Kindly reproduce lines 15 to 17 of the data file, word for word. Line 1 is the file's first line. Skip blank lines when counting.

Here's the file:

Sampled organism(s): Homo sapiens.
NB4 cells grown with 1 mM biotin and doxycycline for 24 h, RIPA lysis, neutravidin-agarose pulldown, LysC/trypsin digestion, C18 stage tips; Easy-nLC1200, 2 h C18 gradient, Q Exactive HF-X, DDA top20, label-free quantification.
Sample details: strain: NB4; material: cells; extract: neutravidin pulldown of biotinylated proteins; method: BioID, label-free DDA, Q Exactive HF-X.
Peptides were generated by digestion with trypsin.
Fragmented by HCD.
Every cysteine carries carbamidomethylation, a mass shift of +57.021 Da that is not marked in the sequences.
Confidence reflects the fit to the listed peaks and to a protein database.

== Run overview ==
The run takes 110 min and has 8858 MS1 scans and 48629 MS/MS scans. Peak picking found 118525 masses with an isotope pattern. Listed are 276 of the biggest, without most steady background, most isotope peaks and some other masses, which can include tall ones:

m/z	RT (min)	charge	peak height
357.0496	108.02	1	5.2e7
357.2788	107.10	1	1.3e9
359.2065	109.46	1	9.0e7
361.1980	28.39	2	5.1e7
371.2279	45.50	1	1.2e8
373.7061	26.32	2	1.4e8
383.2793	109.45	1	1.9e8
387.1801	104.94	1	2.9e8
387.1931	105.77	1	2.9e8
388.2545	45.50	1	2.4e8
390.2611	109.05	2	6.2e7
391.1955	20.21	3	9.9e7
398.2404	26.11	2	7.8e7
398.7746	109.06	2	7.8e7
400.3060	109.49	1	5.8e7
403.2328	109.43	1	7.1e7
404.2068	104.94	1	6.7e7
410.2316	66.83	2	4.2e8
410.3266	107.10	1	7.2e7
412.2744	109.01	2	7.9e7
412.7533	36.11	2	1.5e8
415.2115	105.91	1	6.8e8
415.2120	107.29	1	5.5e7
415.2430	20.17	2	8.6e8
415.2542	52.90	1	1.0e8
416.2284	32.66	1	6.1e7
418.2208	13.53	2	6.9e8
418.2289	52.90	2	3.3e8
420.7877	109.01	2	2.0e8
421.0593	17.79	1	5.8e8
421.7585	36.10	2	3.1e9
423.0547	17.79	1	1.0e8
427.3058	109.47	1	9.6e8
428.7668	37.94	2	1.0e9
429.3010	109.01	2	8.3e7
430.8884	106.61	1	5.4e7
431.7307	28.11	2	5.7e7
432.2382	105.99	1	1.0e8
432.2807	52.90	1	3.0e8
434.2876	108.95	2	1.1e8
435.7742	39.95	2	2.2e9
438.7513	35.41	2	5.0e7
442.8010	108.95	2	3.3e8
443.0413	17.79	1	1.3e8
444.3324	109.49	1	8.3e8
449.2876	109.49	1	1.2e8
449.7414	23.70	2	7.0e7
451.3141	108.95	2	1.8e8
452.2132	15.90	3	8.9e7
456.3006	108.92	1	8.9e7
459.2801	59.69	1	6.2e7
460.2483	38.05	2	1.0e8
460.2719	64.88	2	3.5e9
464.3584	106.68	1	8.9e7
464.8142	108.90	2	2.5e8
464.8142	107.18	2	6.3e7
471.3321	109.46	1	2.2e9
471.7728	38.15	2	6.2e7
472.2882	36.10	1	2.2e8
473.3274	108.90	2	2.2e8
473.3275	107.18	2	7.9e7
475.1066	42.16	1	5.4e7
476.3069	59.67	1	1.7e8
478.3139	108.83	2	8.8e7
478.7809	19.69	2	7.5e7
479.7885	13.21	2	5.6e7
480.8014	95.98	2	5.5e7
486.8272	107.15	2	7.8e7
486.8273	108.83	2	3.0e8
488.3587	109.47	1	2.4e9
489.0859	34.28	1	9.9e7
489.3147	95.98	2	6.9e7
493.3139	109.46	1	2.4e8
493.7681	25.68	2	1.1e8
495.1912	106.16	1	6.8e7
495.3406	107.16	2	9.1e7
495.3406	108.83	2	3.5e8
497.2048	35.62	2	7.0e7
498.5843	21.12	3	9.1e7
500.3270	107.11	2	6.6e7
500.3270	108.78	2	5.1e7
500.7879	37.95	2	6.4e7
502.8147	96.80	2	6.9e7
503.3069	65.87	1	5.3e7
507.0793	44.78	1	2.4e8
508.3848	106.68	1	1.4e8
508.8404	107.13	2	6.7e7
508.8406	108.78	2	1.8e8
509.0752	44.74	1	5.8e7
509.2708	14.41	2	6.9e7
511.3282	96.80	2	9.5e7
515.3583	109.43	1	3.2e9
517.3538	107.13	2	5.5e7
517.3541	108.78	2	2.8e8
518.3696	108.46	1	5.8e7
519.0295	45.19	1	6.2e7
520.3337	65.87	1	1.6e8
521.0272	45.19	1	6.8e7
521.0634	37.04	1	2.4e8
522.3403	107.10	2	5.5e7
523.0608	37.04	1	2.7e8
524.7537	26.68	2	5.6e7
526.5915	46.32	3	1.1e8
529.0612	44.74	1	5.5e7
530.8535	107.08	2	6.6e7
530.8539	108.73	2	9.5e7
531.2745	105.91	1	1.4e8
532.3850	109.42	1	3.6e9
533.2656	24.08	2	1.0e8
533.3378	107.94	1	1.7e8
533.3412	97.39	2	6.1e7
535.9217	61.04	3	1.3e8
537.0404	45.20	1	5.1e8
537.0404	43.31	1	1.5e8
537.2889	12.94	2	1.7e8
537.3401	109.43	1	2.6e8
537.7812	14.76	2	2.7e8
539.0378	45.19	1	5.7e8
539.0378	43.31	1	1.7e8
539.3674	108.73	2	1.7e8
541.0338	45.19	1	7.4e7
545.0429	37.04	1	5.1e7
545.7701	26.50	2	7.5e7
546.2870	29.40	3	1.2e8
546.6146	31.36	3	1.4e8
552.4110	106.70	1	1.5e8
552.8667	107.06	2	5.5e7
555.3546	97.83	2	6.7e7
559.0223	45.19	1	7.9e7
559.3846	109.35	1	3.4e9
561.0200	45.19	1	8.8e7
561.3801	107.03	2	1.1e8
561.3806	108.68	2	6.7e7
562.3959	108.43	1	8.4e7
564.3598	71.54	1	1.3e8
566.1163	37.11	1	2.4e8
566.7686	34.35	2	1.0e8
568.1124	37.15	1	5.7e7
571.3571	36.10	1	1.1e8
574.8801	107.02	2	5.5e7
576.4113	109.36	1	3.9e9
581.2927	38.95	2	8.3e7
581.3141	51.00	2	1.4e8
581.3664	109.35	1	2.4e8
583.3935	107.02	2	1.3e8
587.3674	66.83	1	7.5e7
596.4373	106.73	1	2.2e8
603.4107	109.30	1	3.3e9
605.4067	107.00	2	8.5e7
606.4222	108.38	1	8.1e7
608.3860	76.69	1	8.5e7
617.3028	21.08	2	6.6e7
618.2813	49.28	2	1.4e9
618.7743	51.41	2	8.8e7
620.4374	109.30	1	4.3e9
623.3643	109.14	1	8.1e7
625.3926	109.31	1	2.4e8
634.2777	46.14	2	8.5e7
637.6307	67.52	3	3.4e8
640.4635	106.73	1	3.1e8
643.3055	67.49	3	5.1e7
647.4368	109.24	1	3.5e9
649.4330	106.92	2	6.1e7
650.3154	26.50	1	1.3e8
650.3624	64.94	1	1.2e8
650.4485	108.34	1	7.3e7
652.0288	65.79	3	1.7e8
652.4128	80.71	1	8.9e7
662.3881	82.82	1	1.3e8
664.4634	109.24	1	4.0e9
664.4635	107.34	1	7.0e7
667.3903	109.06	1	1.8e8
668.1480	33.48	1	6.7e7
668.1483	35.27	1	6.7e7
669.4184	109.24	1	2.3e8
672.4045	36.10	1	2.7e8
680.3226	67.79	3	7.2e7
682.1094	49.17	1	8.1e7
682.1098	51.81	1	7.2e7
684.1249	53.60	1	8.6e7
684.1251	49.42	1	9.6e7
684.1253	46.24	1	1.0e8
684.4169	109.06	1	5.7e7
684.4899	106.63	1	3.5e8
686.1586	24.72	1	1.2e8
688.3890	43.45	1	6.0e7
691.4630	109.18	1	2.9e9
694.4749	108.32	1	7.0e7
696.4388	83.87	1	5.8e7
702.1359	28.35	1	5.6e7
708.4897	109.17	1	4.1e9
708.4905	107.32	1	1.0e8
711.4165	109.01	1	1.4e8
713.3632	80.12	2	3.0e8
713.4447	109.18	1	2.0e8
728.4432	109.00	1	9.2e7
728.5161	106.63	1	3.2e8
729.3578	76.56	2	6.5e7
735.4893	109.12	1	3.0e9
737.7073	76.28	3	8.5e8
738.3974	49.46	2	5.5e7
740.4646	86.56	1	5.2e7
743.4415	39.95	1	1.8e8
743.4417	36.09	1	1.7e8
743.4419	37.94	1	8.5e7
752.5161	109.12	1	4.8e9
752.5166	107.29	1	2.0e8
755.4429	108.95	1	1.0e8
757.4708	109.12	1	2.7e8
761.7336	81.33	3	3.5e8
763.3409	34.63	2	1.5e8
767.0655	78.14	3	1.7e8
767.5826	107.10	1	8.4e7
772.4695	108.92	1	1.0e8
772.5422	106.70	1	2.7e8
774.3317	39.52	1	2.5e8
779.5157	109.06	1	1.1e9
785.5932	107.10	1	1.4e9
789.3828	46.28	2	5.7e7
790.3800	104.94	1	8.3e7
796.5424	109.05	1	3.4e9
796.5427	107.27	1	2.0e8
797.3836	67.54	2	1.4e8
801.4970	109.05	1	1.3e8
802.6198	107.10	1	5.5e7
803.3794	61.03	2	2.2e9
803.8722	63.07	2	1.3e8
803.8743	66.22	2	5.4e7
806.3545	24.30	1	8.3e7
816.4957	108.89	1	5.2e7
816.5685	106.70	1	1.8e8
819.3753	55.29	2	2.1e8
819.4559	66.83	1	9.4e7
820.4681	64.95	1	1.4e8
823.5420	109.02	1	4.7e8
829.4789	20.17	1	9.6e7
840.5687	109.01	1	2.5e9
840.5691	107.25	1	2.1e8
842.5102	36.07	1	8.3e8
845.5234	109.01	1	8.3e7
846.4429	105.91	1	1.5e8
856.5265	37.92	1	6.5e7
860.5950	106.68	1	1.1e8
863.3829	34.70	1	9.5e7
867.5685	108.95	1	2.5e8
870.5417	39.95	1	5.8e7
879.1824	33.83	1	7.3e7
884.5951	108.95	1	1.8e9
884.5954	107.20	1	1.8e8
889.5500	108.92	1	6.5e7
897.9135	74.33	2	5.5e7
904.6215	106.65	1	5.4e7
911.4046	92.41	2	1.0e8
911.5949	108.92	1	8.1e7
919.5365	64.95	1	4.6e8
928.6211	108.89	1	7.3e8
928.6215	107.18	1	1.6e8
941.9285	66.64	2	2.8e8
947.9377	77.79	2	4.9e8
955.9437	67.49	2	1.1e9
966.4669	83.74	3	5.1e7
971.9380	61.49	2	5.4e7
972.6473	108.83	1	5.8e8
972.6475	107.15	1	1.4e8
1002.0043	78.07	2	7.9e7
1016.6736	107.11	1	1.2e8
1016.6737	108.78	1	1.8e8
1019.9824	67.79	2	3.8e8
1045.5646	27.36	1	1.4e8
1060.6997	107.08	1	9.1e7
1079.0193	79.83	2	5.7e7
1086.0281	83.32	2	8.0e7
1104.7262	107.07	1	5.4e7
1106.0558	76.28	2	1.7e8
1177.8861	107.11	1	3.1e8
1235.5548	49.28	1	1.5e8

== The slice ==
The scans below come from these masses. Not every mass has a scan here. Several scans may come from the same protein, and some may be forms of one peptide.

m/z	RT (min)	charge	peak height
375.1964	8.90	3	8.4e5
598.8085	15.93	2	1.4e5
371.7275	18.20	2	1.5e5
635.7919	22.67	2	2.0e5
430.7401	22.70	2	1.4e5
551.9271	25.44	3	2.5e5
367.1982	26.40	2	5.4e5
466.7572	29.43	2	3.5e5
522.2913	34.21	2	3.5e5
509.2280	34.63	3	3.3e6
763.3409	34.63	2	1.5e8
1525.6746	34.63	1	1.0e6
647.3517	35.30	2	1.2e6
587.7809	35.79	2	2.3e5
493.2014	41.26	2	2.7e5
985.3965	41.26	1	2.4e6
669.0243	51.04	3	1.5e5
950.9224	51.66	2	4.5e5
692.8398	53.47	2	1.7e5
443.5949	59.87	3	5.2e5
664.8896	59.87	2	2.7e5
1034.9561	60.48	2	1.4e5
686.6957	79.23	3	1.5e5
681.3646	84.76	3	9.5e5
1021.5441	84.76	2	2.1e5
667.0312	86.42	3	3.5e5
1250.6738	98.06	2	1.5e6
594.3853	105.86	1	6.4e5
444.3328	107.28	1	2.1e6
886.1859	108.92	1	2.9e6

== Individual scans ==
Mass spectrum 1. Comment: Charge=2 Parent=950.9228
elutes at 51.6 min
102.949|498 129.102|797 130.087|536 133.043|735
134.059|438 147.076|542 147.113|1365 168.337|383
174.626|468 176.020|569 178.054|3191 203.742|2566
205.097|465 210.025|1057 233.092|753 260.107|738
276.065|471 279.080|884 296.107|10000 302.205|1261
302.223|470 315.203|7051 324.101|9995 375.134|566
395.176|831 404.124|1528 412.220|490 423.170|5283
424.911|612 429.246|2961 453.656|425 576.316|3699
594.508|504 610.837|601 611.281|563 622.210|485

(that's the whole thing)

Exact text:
371.2279	45.50	1	1.2e8
373.7061	26.32	2	1.4e8
383.2793	109.45	1	1.9e8